This season's Final Four will be the first time the semifinals are broadcast on cable. With that move comes the freedom to try something new: For both of the semifinal games, fans of each competing team will receive their very own broadcast.
Turner COO Lenny Daniels explained the idea of three different perspectives on three different channels to SportsBusiness Journal: The normal, national broadcast for each Final Four game will be on TBS. But TNT and TruTV will also carry the games, with the production focusing on one of the schools. They'll have different broadcasters, presumably with local connections. They'll use different camera angles, following that specific team's players. They'll offer different halftime shows, analyzing that team's performance. All operating under the assumption that fans want to view their team's games through a very personalized lens.
"This is really about giving fans alternate viewing options," Daniels said. "Ratings are always a consideration, but we're not worried about them. We're looking for innovative, forward-thinking ways to present these games."
The overall ratings shouldn't be affected. TNT and TruTV are in nearly as many homes as TBS, and on the other end, it's hard to see anyone tuning in just for the personalized broadcast that wouldn't have watched the game anyway. And since the same commercials will air on all channels simultaneously, there's no extra money in selling market-specific ads.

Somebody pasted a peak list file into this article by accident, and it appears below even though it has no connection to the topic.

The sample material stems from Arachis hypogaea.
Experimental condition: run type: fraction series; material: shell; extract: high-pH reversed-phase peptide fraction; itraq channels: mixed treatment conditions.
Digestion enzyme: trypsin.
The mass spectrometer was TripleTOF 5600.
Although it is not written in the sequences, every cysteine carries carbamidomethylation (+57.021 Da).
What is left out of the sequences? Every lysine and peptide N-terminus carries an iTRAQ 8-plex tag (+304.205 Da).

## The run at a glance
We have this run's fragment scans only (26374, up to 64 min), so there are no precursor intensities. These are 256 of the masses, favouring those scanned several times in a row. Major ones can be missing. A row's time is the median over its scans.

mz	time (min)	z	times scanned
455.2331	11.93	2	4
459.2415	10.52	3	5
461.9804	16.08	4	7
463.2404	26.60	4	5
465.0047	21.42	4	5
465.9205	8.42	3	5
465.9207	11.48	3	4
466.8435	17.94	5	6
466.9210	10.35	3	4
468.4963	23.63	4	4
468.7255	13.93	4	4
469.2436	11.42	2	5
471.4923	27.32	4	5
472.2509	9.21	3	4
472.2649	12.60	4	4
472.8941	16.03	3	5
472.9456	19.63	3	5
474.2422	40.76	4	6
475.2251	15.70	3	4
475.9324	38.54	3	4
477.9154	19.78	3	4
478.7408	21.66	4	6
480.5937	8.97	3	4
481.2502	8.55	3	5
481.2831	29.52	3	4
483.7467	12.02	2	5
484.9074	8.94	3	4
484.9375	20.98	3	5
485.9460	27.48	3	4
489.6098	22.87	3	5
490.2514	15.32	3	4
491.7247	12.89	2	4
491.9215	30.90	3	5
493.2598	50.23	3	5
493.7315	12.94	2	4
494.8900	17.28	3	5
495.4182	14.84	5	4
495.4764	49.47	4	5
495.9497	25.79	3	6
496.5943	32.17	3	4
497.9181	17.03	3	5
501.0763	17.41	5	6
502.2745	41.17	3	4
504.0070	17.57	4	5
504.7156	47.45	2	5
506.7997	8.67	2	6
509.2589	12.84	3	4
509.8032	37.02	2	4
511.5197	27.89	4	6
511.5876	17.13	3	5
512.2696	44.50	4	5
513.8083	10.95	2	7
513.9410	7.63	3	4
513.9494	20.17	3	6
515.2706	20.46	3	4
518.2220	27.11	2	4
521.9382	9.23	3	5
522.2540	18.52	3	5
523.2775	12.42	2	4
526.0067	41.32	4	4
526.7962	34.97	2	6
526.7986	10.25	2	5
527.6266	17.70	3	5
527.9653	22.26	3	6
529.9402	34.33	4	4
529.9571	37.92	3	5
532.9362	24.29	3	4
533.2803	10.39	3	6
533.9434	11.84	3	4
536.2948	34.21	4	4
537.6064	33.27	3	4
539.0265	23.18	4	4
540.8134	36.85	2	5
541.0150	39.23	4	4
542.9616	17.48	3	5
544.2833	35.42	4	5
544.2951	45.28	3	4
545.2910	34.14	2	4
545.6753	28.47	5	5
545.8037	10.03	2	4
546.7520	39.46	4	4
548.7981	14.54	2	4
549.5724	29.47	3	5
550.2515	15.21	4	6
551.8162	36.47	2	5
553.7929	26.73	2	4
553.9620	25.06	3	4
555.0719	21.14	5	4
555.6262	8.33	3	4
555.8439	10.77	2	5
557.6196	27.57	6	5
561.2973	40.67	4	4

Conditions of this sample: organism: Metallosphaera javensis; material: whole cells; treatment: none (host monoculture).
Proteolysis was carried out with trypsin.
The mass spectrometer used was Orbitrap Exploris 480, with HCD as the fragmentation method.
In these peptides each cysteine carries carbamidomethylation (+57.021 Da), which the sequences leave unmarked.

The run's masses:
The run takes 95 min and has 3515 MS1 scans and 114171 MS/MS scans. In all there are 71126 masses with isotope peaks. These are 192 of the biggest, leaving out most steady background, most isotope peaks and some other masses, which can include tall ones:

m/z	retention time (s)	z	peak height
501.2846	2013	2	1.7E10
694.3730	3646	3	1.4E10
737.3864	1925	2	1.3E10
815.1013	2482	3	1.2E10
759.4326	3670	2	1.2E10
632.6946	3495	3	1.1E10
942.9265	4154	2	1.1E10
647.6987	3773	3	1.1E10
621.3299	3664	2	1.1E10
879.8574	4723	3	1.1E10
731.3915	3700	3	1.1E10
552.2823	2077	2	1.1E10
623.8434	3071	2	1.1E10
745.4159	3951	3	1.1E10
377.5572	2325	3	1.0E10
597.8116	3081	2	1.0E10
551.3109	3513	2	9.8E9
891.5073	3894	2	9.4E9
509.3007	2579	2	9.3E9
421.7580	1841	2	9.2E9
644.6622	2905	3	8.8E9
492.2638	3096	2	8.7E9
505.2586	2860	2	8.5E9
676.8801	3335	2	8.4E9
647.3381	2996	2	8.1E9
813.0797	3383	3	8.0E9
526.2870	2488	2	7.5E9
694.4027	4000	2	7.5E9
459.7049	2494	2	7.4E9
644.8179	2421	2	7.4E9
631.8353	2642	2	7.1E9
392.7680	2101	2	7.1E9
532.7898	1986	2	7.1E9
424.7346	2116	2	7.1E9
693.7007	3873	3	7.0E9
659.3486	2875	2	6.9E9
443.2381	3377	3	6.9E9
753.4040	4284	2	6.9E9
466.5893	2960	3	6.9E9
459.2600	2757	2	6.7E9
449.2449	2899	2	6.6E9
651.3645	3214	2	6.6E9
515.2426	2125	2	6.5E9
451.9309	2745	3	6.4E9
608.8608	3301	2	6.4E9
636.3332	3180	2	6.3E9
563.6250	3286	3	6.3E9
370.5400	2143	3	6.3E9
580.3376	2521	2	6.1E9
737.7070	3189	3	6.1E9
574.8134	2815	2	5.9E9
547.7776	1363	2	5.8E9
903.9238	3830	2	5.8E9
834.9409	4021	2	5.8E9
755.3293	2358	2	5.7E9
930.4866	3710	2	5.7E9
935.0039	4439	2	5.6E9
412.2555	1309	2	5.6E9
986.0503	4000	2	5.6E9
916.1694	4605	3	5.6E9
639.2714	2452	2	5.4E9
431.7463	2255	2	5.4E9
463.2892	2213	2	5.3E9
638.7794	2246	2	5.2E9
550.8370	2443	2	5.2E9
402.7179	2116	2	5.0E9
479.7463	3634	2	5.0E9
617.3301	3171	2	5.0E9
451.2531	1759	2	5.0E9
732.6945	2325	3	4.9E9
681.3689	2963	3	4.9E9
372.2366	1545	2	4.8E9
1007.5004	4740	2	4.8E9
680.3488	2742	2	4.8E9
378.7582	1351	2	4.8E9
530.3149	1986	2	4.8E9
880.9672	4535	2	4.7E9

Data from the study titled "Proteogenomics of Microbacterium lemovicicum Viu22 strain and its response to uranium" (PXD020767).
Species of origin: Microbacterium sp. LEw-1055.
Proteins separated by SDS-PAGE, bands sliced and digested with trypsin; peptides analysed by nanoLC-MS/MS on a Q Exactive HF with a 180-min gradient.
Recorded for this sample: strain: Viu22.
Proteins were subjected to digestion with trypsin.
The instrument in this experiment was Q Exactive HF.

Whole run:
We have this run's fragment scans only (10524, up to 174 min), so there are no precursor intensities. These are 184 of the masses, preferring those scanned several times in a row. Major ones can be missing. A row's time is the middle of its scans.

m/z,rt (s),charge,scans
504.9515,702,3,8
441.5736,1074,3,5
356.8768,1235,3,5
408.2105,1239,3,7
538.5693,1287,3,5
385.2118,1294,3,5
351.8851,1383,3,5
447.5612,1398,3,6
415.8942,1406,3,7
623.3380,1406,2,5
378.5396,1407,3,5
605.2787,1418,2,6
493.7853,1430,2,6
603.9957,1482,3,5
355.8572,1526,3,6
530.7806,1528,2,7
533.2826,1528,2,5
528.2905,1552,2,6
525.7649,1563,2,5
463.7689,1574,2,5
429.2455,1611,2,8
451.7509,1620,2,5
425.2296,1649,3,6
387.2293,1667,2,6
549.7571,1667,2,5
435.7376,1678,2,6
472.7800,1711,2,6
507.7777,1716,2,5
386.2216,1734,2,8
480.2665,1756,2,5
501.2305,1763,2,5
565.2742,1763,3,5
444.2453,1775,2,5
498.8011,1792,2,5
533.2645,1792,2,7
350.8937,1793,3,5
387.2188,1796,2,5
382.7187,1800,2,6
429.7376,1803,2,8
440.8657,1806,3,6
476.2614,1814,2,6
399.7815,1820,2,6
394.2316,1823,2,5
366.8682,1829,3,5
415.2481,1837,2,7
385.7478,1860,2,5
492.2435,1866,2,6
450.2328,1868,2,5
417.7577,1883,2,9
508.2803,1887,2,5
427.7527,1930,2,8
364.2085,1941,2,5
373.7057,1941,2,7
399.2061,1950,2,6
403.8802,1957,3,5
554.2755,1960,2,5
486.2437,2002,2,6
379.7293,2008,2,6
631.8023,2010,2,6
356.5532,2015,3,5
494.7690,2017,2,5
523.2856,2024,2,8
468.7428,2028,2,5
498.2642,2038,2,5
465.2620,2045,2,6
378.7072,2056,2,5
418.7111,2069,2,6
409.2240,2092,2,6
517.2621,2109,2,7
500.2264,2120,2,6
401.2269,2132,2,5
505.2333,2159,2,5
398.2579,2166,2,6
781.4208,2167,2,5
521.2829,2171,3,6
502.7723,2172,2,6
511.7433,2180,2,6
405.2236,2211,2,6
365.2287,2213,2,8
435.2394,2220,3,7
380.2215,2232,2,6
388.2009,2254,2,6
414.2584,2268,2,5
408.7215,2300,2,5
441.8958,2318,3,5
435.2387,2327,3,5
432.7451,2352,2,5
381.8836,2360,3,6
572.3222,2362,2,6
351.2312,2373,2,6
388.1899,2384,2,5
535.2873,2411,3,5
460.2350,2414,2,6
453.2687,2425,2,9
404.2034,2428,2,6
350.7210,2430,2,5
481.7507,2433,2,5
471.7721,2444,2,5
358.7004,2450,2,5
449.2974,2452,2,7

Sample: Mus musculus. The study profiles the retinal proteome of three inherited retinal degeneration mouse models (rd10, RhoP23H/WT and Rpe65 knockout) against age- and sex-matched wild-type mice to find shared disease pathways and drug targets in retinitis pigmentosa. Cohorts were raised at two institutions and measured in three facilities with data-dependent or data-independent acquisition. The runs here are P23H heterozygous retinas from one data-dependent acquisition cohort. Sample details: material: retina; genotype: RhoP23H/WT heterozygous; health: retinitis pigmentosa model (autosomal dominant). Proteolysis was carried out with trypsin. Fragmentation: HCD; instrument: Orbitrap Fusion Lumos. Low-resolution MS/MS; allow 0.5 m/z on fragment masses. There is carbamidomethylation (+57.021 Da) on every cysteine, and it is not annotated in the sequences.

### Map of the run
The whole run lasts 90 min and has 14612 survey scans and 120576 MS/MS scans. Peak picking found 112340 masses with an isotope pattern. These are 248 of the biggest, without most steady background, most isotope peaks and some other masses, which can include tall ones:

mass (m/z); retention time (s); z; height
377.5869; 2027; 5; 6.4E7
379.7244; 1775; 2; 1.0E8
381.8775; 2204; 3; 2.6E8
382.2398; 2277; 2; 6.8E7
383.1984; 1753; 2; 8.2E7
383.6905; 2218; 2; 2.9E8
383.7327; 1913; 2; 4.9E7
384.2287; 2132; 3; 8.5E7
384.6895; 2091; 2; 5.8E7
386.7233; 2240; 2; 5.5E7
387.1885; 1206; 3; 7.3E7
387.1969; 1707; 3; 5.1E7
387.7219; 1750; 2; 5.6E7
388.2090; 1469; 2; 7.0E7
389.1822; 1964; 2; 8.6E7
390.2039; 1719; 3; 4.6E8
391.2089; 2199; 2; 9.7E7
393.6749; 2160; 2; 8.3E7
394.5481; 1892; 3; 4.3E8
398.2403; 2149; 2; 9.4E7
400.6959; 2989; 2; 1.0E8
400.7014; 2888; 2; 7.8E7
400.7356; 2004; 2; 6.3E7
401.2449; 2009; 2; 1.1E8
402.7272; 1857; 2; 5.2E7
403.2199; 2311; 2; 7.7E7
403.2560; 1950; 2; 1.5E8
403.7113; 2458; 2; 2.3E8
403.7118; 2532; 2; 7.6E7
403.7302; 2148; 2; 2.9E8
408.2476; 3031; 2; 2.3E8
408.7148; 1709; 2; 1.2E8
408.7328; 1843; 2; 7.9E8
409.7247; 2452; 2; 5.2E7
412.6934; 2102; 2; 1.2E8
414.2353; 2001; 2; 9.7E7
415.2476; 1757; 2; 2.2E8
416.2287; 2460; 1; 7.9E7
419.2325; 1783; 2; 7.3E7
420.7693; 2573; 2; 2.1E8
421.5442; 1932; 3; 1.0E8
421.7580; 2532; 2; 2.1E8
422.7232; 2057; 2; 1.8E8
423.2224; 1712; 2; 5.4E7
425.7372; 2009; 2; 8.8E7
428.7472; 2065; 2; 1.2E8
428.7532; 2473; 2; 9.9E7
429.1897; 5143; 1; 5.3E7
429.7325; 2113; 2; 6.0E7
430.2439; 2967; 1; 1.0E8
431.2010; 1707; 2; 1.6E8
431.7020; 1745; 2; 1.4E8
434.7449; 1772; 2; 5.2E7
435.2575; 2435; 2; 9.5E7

This is probably the future of big, national sports telecasts. Viewers don't like national guys parachuting in—they don't have the familiarity with the players, and their general impartiality is a shock change from the local broadcasters' tendencies toward homerism. (Any time a fan accuses a national sportscaster of being biased against a team, it's usually because the sportscaster isn't giving the team the same tongue-bath local announcers do.)
It's a universal impulse to want to hear a game broken down in terms of what everything means to your team. Anyone's who's ever muted a TV and put on the local radio broadcast can identify. Turner's just cutting out the middle man. Of course, not many events are big enough to justify the costs of putting on three separate telecasts—the Final Four, which is sure to have large, rabid fan bases, is one of the few that qualify.